Date of Graduation


Document Type


Degree Type



Eberly College of Arts and Sciences



Committee Chair

Cheryl B McNeil

Committee Co-Chair

Christina Duncan

Committee Member

Amy Gentzler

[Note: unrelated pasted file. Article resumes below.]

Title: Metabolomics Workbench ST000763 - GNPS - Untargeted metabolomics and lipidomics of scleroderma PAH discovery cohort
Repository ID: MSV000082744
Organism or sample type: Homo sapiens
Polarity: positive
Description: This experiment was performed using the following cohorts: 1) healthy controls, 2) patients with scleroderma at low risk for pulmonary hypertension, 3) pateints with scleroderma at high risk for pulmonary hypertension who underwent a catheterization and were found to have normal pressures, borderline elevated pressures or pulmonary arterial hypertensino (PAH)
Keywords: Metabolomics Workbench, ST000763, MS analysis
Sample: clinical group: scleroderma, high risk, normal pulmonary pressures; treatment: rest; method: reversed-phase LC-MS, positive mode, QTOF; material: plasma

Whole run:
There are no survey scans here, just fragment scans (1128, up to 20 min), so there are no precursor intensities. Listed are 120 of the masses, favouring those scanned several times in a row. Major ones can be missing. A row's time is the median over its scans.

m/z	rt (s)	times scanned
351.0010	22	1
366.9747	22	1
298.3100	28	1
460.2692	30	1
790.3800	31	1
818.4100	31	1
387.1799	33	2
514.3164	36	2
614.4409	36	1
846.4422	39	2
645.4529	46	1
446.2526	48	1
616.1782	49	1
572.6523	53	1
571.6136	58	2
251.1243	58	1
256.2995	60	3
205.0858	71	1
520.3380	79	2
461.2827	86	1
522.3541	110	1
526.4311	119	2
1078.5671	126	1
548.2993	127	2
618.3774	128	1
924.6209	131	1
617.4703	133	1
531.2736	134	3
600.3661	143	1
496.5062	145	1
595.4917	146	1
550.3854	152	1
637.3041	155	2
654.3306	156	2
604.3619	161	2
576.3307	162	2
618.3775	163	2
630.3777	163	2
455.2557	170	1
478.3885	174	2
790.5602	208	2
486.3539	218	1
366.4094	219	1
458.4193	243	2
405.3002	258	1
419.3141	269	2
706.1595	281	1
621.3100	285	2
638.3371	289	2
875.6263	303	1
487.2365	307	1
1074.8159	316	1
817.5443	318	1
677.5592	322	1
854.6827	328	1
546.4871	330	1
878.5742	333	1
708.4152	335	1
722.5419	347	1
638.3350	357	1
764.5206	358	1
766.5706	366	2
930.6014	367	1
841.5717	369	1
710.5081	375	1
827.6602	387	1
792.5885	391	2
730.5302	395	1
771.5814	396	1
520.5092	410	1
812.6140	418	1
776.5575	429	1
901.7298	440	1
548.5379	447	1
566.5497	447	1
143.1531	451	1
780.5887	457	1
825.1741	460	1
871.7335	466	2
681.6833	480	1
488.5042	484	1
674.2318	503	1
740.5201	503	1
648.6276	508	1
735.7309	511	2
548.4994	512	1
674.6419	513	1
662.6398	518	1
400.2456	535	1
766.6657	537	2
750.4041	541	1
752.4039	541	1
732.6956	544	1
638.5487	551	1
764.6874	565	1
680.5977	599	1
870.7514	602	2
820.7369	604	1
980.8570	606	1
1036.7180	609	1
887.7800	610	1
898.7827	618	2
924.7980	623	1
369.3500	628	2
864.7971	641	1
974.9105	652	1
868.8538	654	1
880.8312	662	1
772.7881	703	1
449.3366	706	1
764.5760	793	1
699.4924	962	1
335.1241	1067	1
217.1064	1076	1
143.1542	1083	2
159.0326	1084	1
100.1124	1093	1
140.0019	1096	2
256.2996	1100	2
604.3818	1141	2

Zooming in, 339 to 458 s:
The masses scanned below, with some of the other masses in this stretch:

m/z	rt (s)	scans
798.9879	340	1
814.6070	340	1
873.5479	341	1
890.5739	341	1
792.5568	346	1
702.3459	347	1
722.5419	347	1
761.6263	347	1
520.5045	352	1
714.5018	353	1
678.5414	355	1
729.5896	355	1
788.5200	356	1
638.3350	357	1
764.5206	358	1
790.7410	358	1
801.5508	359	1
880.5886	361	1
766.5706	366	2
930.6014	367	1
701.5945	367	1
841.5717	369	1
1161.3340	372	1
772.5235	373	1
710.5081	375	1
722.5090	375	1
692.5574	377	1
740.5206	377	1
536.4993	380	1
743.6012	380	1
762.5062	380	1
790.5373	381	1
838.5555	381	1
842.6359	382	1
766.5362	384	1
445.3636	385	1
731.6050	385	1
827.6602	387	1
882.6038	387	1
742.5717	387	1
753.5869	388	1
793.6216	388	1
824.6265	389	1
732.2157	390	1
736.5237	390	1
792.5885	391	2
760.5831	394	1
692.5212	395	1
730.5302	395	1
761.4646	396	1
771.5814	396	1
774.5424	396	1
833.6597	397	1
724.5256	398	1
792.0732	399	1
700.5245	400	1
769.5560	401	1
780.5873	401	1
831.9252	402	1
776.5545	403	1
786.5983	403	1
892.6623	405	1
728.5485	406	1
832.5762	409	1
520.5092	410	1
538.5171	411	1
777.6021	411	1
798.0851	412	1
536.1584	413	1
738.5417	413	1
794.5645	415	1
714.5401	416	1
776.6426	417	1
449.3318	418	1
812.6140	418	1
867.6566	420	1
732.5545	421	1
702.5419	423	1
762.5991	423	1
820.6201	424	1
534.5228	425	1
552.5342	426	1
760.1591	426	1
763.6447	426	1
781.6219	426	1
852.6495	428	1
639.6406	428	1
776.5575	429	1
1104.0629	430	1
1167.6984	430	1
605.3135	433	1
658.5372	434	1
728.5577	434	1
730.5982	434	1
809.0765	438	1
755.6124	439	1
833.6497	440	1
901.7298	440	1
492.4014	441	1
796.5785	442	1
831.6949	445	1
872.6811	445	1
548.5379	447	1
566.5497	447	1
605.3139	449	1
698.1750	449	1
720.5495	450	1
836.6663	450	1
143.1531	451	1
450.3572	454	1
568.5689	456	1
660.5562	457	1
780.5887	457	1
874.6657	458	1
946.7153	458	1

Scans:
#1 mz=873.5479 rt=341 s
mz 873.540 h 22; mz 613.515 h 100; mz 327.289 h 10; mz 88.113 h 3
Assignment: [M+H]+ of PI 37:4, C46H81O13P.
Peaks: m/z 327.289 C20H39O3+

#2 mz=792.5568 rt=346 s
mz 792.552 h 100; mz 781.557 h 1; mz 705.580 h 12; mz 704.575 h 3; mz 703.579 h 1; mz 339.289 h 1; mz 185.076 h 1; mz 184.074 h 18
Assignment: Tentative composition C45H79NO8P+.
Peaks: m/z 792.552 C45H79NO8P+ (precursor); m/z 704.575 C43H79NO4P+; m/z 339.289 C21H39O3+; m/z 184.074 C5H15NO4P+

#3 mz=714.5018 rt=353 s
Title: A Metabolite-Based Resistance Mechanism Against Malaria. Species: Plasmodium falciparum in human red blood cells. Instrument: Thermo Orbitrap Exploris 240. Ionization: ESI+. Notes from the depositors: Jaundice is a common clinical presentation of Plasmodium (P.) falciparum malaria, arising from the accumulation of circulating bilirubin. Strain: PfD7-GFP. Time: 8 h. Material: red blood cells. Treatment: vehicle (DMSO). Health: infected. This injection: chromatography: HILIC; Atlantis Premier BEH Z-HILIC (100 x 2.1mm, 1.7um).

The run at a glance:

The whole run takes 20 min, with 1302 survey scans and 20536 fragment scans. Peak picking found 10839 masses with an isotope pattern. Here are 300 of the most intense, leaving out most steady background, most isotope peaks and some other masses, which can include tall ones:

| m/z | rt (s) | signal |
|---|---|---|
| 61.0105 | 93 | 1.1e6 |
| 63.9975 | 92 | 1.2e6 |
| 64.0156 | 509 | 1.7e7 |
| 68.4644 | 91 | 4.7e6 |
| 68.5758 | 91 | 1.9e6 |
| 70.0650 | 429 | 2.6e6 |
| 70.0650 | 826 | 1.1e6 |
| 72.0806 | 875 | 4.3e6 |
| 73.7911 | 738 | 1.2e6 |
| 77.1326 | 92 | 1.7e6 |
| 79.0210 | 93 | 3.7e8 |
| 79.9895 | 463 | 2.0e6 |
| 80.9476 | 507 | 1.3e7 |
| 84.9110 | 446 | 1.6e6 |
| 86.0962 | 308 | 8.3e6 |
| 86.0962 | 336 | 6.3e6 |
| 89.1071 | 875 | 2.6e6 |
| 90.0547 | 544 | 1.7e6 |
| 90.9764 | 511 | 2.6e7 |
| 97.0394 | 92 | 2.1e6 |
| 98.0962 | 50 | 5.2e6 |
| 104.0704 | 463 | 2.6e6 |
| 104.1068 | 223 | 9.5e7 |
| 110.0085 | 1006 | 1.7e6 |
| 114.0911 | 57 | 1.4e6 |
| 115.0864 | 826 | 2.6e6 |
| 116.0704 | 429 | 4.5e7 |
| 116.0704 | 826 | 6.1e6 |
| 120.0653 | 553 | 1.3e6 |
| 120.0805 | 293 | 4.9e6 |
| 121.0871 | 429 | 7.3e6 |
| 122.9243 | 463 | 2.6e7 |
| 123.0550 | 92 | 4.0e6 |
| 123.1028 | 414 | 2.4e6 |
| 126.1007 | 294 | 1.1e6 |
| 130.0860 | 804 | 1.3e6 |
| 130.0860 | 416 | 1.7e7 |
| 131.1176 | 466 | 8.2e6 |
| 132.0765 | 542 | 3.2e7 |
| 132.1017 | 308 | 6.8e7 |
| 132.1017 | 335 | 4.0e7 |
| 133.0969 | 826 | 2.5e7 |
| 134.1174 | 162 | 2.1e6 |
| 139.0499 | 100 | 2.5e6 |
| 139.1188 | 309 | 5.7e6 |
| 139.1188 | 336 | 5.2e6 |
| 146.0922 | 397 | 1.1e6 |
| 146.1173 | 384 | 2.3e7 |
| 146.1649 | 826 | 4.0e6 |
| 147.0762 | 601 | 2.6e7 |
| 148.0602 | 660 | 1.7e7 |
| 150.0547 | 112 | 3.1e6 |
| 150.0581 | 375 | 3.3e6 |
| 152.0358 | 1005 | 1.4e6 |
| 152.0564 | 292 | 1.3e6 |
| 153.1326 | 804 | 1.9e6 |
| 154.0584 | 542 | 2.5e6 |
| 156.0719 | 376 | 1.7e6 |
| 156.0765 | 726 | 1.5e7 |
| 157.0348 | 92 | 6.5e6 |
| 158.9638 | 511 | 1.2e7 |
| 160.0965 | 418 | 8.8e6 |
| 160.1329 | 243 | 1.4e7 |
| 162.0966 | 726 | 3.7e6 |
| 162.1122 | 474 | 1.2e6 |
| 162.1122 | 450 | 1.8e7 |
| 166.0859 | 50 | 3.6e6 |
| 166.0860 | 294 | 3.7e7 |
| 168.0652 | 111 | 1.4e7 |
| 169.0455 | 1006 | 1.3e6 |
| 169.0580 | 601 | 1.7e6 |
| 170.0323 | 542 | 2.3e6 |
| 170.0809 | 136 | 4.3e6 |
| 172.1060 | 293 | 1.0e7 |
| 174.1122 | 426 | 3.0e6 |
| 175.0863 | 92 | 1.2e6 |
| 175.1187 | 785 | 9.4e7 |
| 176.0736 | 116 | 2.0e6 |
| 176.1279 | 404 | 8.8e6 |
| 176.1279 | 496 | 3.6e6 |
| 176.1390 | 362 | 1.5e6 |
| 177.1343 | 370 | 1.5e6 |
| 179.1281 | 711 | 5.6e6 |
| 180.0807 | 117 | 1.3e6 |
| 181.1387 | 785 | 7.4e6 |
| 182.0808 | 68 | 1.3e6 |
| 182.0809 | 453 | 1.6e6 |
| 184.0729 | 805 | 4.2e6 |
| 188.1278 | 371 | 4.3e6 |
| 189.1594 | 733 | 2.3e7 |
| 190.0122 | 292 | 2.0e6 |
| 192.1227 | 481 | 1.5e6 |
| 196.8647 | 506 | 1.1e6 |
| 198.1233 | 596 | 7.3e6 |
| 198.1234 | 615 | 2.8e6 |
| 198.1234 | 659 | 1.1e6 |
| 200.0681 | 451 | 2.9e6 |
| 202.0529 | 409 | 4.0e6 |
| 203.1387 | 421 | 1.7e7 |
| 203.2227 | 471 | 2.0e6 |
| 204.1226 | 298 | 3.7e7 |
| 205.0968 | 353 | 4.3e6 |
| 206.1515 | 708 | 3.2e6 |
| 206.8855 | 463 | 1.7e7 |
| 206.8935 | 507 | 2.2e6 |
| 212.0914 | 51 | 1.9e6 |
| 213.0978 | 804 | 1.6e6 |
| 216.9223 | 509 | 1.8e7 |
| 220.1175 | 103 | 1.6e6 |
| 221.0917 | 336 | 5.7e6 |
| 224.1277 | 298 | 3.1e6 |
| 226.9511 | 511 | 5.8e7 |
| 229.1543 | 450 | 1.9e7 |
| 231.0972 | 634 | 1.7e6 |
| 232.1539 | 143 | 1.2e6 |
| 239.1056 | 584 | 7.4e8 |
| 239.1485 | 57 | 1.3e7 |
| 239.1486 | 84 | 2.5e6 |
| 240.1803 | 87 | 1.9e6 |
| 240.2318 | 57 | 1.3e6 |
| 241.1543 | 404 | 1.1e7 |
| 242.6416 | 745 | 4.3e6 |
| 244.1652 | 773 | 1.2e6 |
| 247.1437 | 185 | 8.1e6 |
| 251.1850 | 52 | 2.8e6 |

As evidence of the importance of emotion regulation (ER) continues to mount, little is known about how families dealing with child behavior problems can better develop this important ability. This study explored the relations among a caregiver training program for children with severe problem behaviors (i.e., Parent-Child Interaction Therapy; PCIT), child ER, caregiver ER, parent-ing stress, and attrition. This study was part of a larger investigation evaluating the impact of in-centives on treatment outcomes. Measures of caregiver and child ER, child behavior problems, and parenting stress were completed by caregivers referred for PCIT from a predominantly low-income community sample of 66 caregiver-child dyads. Caregiver-child interactions were coded for caregiver verbalizations during three play situations. ANCOVA, t-test, and logistic regression analyses were conducted to examine changes in ER across treatment and compare those who completed treatment with those who dropped out of treatment early. Results suggested that care-giver ER and child ER lability/negativity improved significantly across both phases of PCIT. Child adaptive ER improved significantly from pre- to post-treatment and during the PDI phase of treatment for those children in the non-incentives group only. Baseline levels of child and caregiver ER were not significant predictors of attrition; however, two models composed of base-line (e.g., caregiver-child interactions) and demographic variables significantly predicted attrition. The findings are discussed with respect to the importance of both caregiver and child ER in the provision of PCIT and other behavioral parent training programs.